Japanese Astronaut On ISS Has Grown An Astonishing 3.5 Inches In Just Three Weeks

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Microgravity environments do strange and often undesirable things to the human body, such as weakening muscles and bones, shrinking hearts, and flattening eyeballs. But it’s also known to make astronauts a bit taller, as Norishige Kanai is now learning. The Japanese astronaut arrived at the ISS just three weeks ago. 

In just three weeks he’s already grown an astonishing 3.5 inches (9 cm)—and he’s now really worried that he won’t fit into the seat of the Russian Soyuz return vehicle. This may seem like nothing but it is a serious problem and may have some serious consequences.




“Good morning, good morning,” tweeted Kanai earlier today from the International Space Station. “Today there is a serious report... I had physical measurements since I got to space... [with] heights up to 9 centimeters! I grew like some plant in just three weeks, nothing like this since I was a junior high school student. I am a bit worried whether my body will fit in the return Soyuz seat.”

Along with astronauts Scott Tingle and Anton Shkaplerov, Kanai arrived at the ISS on December 17, 2017 after launching from the Baikonur Cosmodrome in Kazakhstan.

Astronauts grow an average of between two and five centimeters in space, or about 3 percent taller than their usual height. Astronauts get taller in space because the absence of gravity allows the vertebrae in their spines to spread apart. Nine centimeters, or 3.5 inches, is a lot, but as Libby Jackson of the UK Space Agency told BBC, “it is possible, knowing that every human body is different.”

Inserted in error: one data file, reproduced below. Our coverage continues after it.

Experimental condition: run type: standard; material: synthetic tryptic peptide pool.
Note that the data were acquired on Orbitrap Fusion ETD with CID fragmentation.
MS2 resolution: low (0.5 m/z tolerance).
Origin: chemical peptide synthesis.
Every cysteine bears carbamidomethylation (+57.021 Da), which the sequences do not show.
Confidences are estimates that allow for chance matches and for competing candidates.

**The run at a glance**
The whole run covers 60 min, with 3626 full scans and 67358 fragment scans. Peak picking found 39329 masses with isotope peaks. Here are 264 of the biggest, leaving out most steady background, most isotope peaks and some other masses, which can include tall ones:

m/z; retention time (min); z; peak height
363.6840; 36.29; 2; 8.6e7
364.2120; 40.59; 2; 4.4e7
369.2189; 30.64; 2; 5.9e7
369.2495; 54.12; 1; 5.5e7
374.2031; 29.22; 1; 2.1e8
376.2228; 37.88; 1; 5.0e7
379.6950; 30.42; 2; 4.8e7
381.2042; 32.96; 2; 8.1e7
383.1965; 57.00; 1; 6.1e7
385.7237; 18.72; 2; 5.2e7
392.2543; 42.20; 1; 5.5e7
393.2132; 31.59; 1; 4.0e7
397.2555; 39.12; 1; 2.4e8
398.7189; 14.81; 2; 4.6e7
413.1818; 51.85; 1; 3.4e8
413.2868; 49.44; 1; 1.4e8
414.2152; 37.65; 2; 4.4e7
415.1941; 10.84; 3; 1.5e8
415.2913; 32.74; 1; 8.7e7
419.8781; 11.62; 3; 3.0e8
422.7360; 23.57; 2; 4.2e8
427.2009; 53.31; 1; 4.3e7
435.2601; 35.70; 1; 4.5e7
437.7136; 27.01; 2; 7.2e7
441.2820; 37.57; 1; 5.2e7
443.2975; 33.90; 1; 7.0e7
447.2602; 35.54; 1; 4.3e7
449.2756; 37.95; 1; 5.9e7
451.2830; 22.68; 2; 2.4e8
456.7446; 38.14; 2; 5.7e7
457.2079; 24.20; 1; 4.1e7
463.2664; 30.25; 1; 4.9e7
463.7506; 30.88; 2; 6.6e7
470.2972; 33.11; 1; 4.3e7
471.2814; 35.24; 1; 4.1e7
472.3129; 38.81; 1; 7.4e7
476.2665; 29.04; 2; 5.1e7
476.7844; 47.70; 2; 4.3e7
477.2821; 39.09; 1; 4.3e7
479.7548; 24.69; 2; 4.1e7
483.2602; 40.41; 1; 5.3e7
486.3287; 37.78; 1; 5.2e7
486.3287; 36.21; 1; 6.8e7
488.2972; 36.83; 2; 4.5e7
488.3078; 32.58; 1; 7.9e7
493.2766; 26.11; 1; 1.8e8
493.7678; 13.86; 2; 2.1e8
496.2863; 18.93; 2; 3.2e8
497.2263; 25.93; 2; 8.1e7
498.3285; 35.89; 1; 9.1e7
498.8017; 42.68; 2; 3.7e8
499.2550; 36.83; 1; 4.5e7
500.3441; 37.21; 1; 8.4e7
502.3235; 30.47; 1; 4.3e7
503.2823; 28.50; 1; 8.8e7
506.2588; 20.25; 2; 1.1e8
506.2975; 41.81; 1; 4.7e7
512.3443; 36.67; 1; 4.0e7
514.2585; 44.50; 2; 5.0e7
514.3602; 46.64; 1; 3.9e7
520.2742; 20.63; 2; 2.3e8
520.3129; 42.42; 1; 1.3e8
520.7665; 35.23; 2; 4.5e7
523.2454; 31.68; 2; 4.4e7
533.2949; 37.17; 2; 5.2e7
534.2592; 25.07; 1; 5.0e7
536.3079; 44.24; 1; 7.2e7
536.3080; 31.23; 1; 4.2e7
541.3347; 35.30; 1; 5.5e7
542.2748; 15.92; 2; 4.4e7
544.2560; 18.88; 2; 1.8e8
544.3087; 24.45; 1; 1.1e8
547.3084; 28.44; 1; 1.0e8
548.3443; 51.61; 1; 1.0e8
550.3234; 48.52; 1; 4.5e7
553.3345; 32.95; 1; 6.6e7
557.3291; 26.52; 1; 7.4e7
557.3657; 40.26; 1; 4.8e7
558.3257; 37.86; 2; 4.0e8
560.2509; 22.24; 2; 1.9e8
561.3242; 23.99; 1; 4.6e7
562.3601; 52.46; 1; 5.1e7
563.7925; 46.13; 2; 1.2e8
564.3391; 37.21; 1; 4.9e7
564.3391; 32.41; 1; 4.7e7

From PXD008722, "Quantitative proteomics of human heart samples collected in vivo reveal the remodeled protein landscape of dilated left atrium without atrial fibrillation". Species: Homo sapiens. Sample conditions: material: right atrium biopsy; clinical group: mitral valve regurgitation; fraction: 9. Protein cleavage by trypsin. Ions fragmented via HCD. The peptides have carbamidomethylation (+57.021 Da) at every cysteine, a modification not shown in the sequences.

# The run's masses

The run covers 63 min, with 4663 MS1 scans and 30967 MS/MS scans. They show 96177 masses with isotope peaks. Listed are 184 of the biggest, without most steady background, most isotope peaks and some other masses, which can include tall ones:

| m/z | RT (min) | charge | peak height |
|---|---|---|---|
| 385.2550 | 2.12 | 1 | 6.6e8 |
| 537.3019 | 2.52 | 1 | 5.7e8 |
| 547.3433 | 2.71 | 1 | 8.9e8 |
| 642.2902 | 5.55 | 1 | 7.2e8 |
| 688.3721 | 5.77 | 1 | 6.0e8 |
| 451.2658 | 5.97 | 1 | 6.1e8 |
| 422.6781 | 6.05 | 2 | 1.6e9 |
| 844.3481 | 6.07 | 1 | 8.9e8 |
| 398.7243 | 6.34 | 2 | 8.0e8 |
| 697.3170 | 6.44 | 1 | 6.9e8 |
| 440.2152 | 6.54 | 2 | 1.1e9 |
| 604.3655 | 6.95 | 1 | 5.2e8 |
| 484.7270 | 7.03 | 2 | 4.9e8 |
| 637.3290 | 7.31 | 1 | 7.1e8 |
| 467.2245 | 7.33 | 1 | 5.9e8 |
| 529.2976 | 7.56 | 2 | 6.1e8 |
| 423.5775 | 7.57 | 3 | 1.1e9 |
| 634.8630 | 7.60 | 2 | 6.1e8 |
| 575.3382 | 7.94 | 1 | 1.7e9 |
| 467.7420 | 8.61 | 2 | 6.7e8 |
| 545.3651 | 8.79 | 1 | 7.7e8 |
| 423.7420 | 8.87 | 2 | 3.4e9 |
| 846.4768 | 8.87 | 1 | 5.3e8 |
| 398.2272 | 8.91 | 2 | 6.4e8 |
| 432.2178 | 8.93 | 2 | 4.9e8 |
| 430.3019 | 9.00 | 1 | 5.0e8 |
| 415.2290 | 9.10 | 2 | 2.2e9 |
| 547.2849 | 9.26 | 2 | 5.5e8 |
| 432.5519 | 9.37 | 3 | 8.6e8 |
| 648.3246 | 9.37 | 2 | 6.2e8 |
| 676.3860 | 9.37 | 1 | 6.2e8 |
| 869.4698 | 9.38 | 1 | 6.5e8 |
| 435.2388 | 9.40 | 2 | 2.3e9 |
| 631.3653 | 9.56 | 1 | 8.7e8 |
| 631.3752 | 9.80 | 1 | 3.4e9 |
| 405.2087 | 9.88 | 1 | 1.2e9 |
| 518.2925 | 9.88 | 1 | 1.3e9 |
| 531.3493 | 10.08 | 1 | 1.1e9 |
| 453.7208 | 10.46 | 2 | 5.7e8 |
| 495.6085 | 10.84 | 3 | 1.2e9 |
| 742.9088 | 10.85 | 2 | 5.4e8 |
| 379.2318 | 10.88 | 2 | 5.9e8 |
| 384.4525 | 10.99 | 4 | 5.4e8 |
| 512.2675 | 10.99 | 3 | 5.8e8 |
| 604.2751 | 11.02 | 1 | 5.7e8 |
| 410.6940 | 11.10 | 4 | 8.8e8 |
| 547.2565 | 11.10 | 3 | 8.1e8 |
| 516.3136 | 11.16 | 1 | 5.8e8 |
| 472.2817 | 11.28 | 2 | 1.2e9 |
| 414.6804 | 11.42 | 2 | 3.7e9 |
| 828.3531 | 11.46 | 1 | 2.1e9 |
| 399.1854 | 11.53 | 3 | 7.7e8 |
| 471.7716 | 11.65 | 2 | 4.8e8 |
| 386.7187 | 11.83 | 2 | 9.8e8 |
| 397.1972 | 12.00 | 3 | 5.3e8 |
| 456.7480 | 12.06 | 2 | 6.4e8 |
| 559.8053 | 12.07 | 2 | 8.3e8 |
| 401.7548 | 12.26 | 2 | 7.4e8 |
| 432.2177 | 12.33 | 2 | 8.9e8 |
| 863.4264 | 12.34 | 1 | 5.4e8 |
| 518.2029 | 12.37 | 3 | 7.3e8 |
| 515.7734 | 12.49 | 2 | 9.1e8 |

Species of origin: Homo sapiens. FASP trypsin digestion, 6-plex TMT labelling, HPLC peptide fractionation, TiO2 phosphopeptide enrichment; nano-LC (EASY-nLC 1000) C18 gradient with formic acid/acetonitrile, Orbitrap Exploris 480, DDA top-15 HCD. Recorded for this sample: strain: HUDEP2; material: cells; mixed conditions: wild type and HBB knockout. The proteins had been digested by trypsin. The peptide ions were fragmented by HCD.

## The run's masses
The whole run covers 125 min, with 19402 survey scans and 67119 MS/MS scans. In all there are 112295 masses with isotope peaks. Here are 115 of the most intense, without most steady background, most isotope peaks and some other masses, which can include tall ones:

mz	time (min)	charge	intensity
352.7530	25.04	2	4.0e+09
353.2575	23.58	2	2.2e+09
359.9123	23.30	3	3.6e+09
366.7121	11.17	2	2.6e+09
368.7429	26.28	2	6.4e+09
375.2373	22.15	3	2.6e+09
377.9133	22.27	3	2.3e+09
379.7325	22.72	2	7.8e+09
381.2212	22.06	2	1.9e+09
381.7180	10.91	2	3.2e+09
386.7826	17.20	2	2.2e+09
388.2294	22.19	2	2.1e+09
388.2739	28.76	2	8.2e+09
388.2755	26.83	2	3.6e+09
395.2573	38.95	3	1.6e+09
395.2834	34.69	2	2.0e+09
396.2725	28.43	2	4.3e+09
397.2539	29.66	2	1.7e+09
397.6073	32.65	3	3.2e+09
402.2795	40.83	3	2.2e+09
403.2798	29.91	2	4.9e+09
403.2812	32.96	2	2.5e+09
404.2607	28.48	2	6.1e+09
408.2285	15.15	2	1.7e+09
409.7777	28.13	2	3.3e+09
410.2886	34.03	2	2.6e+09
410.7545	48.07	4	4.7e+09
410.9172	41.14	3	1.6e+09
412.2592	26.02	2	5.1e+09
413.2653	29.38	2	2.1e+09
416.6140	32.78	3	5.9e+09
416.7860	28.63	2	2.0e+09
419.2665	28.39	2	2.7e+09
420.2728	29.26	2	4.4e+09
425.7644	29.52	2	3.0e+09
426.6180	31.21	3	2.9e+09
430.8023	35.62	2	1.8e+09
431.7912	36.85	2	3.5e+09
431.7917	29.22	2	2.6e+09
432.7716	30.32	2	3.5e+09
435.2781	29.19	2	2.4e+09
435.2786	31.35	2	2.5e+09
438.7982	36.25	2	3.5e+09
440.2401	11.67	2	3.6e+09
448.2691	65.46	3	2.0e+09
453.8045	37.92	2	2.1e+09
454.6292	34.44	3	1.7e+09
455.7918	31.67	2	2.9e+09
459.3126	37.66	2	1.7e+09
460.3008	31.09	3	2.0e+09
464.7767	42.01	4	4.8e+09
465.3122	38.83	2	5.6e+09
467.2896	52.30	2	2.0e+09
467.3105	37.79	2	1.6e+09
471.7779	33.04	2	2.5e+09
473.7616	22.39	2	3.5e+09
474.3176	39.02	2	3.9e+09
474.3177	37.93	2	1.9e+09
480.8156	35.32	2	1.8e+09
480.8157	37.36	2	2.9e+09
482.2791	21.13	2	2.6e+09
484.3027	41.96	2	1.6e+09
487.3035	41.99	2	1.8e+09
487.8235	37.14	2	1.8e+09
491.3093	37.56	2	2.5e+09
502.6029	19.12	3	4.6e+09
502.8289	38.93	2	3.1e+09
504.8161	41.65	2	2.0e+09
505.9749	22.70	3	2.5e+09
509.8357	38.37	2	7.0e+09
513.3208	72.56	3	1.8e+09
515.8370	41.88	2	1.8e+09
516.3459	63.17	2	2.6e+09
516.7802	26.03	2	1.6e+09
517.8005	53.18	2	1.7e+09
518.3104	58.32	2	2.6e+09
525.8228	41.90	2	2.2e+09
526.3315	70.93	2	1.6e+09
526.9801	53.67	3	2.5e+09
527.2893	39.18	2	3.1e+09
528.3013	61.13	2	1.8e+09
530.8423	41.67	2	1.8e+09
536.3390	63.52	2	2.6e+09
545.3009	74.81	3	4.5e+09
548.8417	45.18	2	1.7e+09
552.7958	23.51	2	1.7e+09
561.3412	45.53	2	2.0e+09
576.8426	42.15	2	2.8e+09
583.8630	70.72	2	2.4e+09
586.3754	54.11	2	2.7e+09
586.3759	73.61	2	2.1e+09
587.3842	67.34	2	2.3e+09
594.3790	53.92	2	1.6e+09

Kanai is scheduled to return to Earth in April. As to whether or not he’ll fit into the seat of the Soyuz return vehicle, he’s probably going to be just fine. According to NASA, the Russian Soyuz TMA descent module can accommodate astronauts as tall as 6 feet 3 inches (190 cm). In today’s tweet, Kanai said he’s now just shy of 6 feet (182 cm). 

He’d have to grow more than another 3 inches, or 9 cm, for his height to become a problem. That doesn’t seem likely, but given that he grew so much in just three weeks, who knows?


But it’s a good thing the crew isn’t using the old Soyuz descent capsule, the one used from 1986 to 2002—a module that was only able to accommodate astronauts with a maximum height of 6 feet.

This article was initially published on Gizmodo. You can read the article here.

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